New York Prosecutor's Failure to Provide Statutory Notice of an Incriminating Statement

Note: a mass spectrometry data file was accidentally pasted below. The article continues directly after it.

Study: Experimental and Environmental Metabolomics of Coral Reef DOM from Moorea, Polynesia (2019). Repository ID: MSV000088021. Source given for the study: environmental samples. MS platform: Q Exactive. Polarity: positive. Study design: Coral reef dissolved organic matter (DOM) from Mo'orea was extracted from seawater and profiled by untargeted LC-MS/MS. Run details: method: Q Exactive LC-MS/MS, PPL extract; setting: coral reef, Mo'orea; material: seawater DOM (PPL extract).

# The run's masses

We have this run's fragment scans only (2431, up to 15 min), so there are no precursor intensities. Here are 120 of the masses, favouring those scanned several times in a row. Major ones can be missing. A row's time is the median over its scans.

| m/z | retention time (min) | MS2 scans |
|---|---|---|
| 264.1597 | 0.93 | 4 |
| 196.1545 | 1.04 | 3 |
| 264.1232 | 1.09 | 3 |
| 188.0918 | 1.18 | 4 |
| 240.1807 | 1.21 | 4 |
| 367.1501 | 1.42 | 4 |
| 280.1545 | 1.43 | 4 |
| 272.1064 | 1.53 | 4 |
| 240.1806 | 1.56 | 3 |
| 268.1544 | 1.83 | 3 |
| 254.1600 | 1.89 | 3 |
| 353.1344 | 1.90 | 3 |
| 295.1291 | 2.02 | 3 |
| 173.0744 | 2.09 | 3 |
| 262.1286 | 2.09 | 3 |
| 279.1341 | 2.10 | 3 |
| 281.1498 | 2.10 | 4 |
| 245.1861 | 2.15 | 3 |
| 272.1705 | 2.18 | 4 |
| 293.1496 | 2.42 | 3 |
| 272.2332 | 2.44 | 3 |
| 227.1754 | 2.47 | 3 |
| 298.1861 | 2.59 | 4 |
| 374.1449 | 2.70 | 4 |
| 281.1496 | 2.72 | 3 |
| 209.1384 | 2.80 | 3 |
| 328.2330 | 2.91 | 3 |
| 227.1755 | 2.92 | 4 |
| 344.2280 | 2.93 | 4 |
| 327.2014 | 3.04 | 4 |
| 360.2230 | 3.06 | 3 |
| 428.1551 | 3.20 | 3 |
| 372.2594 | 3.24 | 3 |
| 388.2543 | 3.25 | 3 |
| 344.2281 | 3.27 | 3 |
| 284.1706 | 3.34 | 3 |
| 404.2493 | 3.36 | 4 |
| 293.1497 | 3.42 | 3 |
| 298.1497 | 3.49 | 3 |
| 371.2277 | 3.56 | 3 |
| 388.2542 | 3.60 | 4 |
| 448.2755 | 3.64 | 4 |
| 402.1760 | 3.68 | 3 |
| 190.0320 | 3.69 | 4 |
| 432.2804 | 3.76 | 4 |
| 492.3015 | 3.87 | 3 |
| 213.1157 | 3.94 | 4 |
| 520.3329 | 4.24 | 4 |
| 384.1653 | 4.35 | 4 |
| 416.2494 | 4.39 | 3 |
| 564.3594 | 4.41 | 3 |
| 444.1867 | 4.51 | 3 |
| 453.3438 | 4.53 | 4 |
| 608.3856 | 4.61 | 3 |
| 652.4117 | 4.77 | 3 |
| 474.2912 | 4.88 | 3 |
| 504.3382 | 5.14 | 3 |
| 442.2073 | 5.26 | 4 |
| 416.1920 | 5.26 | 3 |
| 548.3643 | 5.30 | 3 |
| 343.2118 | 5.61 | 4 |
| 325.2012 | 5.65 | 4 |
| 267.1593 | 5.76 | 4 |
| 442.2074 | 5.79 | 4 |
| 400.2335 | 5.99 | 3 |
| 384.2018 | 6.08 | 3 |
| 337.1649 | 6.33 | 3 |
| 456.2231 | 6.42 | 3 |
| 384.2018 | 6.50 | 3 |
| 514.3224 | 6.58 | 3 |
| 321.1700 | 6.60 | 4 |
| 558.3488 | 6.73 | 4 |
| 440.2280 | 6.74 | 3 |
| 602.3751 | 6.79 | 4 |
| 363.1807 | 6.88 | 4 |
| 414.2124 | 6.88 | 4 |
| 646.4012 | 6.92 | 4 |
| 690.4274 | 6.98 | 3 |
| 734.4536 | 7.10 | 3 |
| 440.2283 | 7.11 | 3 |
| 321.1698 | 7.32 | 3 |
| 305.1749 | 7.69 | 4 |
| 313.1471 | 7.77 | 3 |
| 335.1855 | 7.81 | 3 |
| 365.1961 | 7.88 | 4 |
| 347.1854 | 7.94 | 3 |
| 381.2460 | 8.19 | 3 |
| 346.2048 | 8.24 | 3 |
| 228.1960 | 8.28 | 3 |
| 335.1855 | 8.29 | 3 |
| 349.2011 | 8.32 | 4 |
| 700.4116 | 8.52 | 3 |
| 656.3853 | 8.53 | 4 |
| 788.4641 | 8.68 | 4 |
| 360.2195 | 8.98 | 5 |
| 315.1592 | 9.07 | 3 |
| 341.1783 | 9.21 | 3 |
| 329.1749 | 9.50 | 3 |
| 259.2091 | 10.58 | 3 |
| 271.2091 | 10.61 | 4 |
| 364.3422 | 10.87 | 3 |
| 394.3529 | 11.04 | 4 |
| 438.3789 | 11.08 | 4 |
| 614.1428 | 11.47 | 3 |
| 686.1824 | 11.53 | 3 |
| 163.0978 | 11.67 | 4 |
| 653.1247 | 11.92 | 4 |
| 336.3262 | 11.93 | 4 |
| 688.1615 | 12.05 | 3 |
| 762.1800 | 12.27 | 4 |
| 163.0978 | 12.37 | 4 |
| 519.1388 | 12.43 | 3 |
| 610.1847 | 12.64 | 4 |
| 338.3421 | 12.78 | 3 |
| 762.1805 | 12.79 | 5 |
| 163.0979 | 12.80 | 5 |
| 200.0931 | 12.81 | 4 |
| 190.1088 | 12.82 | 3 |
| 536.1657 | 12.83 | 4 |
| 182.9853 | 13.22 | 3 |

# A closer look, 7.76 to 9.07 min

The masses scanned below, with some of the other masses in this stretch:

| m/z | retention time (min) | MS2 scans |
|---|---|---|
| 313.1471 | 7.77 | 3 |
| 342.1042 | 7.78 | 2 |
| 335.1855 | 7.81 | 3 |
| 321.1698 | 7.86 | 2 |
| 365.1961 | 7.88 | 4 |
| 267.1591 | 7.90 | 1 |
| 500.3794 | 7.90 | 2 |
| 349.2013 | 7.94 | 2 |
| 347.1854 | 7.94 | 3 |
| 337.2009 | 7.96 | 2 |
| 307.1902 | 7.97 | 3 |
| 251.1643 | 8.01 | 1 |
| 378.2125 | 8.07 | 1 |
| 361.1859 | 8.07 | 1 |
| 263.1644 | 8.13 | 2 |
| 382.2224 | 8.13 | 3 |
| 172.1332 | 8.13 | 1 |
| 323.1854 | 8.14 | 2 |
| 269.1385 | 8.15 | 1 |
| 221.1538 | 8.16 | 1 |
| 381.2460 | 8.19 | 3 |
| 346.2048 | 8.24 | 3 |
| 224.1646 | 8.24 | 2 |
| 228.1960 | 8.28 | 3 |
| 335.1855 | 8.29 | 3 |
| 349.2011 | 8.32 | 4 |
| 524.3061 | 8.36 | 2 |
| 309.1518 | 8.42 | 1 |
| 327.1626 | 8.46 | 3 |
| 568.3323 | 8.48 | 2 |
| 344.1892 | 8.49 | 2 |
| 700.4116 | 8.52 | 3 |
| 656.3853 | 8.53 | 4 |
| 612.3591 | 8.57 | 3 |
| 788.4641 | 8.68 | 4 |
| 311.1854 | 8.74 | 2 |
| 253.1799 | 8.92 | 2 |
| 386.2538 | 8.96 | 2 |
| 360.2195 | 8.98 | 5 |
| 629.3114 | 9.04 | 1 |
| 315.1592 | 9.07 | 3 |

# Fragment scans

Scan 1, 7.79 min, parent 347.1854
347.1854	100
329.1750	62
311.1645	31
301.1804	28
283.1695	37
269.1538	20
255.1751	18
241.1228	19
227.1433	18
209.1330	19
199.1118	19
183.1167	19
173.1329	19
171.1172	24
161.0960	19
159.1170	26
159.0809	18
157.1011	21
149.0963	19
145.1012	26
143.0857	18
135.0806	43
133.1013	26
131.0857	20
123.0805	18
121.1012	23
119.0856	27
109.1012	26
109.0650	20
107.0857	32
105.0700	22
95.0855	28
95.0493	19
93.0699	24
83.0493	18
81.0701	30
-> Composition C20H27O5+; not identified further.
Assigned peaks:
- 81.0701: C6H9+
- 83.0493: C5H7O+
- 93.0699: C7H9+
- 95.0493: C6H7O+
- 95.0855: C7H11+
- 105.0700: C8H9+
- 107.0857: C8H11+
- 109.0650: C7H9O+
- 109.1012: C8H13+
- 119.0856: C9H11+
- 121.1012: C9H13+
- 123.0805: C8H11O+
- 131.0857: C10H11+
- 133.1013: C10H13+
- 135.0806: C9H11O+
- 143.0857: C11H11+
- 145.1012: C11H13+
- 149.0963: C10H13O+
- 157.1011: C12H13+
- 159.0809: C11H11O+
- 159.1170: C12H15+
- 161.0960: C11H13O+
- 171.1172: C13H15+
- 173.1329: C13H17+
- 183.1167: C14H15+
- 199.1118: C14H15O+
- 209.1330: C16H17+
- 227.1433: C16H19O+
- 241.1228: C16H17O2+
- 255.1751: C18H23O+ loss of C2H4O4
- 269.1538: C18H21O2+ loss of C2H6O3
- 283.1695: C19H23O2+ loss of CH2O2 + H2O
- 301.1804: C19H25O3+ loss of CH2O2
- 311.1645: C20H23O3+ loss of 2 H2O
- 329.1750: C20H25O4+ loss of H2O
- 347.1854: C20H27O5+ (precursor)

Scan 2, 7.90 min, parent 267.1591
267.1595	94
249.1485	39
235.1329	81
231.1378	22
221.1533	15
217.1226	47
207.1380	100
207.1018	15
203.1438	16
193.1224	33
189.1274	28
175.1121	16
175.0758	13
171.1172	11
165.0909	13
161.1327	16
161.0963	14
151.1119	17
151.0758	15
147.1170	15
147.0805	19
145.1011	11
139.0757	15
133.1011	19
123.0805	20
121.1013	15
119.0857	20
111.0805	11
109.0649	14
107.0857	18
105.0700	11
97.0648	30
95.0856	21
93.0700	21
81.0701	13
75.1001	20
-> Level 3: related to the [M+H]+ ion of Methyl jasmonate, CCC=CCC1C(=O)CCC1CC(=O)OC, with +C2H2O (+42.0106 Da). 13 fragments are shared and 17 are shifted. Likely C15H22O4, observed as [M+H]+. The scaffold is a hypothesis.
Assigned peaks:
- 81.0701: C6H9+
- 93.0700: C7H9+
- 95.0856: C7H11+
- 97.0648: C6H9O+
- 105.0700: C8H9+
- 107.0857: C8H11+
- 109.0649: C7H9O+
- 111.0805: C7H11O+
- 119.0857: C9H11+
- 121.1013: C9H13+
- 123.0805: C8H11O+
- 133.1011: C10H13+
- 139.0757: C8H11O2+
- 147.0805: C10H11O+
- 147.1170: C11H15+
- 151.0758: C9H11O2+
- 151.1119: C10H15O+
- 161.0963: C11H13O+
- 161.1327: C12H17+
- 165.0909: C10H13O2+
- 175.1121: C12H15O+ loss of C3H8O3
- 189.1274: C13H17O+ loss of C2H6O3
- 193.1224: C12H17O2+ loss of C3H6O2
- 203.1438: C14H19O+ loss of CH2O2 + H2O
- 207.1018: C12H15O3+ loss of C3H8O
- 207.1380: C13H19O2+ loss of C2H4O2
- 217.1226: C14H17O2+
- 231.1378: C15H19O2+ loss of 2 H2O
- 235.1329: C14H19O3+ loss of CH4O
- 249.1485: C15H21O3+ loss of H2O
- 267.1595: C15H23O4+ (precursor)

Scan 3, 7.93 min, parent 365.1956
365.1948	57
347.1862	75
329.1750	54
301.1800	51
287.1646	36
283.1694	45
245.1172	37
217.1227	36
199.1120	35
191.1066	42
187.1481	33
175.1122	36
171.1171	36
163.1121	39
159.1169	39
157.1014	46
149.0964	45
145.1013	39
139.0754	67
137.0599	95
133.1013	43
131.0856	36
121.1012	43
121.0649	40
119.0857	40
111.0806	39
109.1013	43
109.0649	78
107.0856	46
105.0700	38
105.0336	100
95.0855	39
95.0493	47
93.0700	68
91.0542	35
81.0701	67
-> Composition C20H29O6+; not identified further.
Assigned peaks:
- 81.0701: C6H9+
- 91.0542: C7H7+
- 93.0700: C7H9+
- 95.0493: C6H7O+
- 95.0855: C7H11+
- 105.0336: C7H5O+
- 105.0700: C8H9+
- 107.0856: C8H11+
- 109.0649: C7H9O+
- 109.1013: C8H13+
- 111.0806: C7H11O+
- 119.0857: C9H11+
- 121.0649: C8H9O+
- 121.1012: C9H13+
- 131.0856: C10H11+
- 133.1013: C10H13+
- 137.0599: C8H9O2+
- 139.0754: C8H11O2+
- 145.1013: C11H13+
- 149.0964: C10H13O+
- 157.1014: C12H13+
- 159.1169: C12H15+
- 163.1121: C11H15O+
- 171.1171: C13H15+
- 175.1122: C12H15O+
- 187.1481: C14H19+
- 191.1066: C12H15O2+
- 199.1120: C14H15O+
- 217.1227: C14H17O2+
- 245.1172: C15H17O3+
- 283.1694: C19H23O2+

In People v. Chase (85 N.Y.2d 493, 650 N.E.2d 379, 626 N.Y.S.2d 721), the Court of Appeals reversed a conviction based on the prosecutor's failure to provide statutory notice of one of four incriminating statements made by the defendant while in police custody. The People claimed notice was not required because the statement was clearly voluntary. The Court ruled: It is for the court and not the parties to determine whether a statement is truly voluntary or is one in which the actions of the police are the functional equivalent of interrogation causing the statement to be made ... In People v. Greer (42 N.Y.2d 170, 366 N.E.2d 273, 397 N.Y.S.2d 613), we noted that CPL 710.30 (1) (a) notice need not be served on a defendant where "there is no question of voluntariness" (id., at 178). In that case even though this Court found that the statement was completely voluntary ... it precluded the statement for failure of the People to give the required notice. Since the statement here was made to a law enforcement official and the defendant had the right to have a court review the circumstances under which the statement was given and to determine whether it was truly spontaneous or the functional equivalent of interrogation ... defendant was entitled to notice under CPL 710.30 (1) (a). (id., at 500)